Last month, you promised to comment on some of the major impacts that COVID-19 has had on businesses and their supply chains. So go ahead. Spill.
Thanks for the reminder. With many aspects of American life getting back to “normal,” it’s tempting to want to put memories of the pandemic far, far behind us. Even so, we can’t lose sight of the fact that COVID-19 has altered many of the ways that supply chain professionals have typically gotten things done, including:
- Just-in-time is out of time. Anyone who struggled to find items like toilet paper and face masks in the spring of 2020 knows that having some amount of inventory on hand is now seen as an asset rather than a liability. Look for new inventory management solutions to come into play that allow companies to balance the needs of both their customers and their investors, including maintaining higher amounts of safety stock.
- Less office work, more home work. Despite the fact that many of us CAN return to the office, most people aren’t as keen on that idea as you might think. Remote work and hybrid work (part office/part home) will remain popular with many current and potential employees, many of whom now view the ability to work from home as a right instead of a privilege.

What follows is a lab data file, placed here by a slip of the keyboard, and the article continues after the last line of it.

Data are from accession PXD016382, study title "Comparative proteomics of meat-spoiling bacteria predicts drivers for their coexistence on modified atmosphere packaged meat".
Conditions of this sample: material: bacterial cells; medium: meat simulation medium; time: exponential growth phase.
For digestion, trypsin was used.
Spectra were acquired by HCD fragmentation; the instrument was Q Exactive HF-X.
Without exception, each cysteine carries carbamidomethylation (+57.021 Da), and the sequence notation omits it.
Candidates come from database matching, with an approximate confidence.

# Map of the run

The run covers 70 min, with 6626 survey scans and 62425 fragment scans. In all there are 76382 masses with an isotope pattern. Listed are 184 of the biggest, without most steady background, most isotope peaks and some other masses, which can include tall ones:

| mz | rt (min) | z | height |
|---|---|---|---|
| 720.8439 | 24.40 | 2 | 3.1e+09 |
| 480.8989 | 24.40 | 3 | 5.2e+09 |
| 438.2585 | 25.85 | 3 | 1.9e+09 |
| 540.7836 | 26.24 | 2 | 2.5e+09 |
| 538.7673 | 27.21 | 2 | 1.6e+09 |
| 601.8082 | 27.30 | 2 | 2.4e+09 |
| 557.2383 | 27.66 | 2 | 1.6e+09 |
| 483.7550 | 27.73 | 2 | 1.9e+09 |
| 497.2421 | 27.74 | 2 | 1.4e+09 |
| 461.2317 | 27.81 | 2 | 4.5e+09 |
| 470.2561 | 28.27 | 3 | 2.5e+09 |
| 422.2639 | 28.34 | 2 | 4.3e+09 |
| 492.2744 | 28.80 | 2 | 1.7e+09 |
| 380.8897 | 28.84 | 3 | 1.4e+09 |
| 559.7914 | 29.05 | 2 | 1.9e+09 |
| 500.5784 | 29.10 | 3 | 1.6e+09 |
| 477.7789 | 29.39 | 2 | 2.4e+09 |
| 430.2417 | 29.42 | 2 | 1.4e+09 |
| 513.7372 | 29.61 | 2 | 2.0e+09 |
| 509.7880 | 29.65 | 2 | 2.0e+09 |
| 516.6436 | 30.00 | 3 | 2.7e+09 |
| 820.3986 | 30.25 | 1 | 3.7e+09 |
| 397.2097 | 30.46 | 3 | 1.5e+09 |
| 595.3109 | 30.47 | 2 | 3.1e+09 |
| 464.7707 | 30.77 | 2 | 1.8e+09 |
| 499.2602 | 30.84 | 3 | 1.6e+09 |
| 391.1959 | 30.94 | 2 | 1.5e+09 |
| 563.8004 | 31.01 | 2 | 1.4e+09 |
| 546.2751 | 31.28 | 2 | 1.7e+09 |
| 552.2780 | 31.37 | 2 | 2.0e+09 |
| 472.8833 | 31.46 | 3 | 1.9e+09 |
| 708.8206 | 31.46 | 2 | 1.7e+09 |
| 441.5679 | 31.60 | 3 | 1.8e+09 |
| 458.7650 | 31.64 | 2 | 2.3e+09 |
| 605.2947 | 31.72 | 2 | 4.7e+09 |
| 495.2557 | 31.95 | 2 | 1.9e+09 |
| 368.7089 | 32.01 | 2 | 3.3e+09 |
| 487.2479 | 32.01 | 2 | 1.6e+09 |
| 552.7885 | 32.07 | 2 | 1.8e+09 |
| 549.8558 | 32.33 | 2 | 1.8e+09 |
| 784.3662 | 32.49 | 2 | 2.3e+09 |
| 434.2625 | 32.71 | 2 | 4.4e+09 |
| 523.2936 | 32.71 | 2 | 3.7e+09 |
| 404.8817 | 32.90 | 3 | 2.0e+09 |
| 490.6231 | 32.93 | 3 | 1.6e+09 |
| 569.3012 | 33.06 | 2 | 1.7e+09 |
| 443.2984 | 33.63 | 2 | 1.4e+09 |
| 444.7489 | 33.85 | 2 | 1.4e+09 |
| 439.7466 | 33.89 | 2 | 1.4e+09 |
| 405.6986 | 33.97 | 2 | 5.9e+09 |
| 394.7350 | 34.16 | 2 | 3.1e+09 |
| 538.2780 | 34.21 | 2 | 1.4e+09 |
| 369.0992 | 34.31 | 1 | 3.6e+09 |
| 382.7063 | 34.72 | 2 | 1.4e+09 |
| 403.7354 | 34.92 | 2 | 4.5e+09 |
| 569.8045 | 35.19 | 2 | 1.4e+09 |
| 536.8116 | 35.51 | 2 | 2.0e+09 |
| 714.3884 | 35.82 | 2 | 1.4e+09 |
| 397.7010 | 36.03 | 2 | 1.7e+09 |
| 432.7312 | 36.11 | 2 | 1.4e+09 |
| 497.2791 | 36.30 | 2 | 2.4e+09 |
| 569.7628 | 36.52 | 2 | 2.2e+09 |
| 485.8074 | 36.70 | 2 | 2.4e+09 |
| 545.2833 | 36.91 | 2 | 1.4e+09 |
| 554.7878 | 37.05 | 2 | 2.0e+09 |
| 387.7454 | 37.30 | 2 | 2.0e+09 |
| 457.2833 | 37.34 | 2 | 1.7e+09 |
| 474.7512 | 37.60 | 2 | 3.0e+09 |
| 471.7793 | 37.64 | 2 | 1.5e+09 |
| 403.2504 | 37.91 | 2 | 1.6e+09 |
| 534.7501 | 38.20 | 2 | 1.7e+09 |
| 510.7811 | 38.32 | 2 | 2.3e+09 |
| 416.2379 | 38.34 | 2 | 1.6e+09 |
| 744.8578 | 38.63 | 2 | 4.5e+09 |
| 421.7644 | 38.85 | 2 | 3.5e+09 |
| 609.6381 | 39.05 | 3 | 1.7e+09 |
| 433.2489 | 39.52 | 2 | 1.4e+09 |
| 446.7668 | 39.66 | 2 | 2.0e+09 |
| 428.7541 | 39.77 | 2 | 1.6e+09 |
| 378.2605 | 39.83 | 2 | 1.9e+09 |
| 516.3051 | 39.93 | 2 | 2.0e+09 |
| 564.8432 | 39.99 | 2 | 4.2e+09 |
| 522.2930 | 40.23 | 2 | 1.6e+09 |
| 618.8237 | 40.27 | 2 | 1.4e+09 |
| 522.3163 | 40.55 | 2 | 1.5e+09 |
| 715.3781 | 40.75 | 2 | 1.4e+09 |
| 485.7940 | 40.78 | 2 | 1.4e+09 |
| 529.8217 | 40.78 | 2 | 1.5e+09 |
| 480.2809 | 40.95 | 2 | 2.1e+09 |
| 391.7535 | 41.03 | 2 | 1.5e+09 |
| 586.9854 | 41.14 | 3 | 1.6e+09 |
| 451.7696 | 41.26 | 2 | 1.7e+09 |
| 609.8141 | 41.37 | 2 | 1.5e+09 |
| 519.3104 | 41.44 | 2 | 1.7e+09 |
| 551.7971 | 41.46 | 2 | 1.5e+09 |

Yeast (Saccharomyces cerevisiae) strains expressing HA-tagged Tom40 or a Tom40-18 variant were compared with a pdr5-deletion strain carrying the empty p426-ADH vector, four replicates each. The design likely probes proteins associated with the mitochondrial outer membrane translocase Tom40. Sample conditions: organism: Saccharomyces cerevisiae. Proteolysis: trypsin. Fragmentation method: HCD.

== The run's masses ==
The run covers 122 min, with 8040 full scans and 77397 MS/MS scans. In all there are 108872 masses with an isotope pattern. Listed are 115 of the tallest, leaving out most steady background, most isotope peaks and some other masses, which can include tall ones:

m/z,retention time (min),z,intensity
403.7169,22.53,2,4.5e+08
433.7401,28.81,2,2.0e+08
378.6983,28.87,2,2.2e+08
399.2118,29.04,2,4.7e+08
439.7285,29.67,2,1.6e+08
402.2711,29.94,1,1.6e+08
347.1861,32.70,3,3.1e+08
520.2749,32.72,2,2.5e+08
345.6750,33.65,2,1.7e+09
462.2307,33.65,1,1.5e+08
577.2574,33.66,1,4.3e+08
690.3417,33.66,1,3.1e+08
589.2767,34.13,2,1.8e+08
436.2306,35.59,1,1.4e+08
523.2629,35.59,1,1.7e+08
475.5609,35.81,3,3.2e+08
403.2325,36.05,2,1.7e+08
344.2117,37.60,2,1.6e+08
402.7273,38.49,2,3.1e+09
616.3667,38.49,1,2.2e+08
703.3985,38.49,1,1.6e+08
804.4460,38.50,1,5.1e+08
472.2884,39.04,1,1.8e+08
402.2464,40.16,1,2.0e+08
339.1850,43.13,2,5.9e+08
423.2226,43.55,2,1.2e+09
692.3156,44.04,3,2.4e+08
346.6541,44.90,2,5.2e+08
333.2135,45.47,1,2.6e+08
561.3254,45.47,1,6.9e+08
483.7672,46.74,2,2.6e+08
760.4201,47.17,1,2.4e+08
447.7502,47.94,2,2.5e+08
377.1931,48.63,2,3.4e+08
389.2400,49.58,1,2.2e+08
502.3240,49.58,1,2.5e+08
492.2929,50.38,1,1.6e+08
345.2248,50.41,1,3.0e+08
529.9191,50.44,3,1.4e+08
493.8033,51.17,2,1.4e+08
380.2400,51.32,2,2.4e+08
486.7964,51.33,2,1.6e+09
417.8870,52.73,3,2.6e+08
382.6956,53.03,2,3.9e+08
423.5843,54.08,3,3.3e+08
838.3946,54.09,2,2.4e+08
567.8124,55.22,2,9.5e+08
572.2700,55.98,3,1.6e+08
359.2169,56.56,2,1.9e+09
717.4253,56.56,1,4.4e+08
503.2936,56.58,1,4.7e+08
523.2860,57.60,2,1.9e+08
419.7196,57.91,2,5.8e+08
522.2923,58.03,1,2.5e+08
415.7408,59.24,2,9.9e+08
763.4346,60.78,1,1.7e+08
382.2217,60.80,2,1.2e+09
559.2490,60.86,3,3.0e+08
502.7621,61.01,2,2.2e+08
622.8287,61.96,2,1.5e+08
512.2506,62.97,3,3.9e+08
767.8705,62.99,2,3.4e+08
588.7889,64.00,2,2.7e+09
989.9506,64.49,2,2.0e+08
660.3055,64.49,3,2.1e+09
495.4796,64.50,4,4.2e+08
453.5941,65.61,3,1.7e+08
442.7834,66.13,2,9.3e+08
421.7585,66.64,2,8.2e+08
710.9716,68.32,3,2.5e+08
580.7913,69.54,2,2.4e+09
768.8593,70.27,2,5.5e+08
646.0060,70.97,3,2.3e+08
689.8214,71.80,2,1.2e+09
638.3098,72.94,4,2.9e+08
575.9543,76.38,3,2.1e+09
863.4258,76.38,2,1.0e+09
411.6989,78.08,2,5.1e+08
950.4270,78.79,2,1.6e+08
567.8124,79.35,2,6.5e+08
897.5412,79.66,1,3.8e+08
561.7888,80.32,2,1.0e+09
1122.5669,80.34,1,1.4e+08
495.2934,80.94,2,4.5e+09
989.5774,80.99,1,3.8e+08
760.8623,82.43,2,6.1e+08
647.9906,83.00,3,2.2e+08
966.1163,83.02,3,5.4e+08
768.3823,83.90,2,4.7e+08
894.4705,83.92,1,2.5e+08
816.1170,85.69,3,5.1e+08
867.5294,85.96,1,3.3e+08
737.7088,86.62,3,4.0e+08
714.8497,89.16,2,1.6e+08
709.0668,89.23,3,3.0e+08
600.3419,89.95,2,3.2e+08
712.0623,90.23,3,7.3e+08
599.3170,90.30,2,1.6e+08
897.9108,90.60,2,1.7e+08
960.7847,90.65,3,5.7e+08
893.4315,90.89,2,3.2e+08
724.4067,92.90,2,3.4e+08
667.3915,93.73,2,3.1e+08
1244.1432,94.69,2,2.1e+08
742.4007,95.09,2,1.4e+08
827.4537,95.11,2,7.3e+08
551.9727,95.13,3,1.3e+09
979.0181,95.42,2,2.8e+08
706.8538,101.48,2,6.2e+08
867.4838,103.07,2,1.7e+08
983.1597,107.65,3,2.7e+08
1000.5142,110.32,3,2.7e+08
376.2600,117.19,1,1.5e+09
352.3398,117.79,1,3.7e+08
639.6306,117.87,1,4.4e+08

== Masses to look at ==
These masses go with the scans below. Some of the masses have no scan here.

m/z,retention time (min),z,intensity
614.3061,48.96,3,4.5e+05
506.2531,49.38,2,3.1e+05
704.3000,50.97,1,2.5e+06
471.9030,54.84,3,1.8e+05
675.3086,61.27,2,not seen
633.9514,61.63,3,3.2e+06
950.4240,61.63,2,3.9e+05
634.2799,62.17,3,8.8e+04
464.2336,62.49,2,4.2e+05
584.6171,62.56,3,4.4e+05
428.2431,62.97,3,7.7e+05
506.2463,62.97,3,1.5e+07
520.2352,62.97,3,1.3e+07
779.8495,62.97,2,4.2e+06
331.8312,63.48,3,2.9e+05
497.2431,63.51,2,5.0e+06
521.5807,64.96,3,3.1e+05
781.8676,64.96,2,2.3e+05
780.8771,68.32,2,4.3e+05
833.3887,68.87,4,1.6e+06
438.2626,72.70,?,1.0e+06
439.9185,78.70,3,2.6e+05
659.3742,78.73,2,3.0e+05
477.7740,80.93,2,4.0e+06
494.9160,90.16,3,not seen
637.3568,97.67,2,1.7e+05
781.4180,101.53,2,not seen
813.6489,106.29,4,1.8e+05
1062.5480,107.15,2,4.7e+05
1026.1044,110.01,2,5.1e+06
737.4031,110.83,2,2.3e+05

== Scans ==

- Less reliance on offshoring. Offshore manufacturing plants and the elongated supply chains they created paved the way for a lot of additional uncertainty for many businesses, especially during the early days of the pandemic. In light of that, don’t be surprised to see more companies electing to nearshore at least some of their production going forward.
Like it or not, COVID-19 was the ultimate stress test — one that we shouldn’t forget anytime soon. Smart leaders in each business sector should take this opportunity to examine how strong their supply chains really were and to honestly assess what needs to change. Only then can they do an effective job of vaccinating their businesses against the next Big (and Bad) Thing.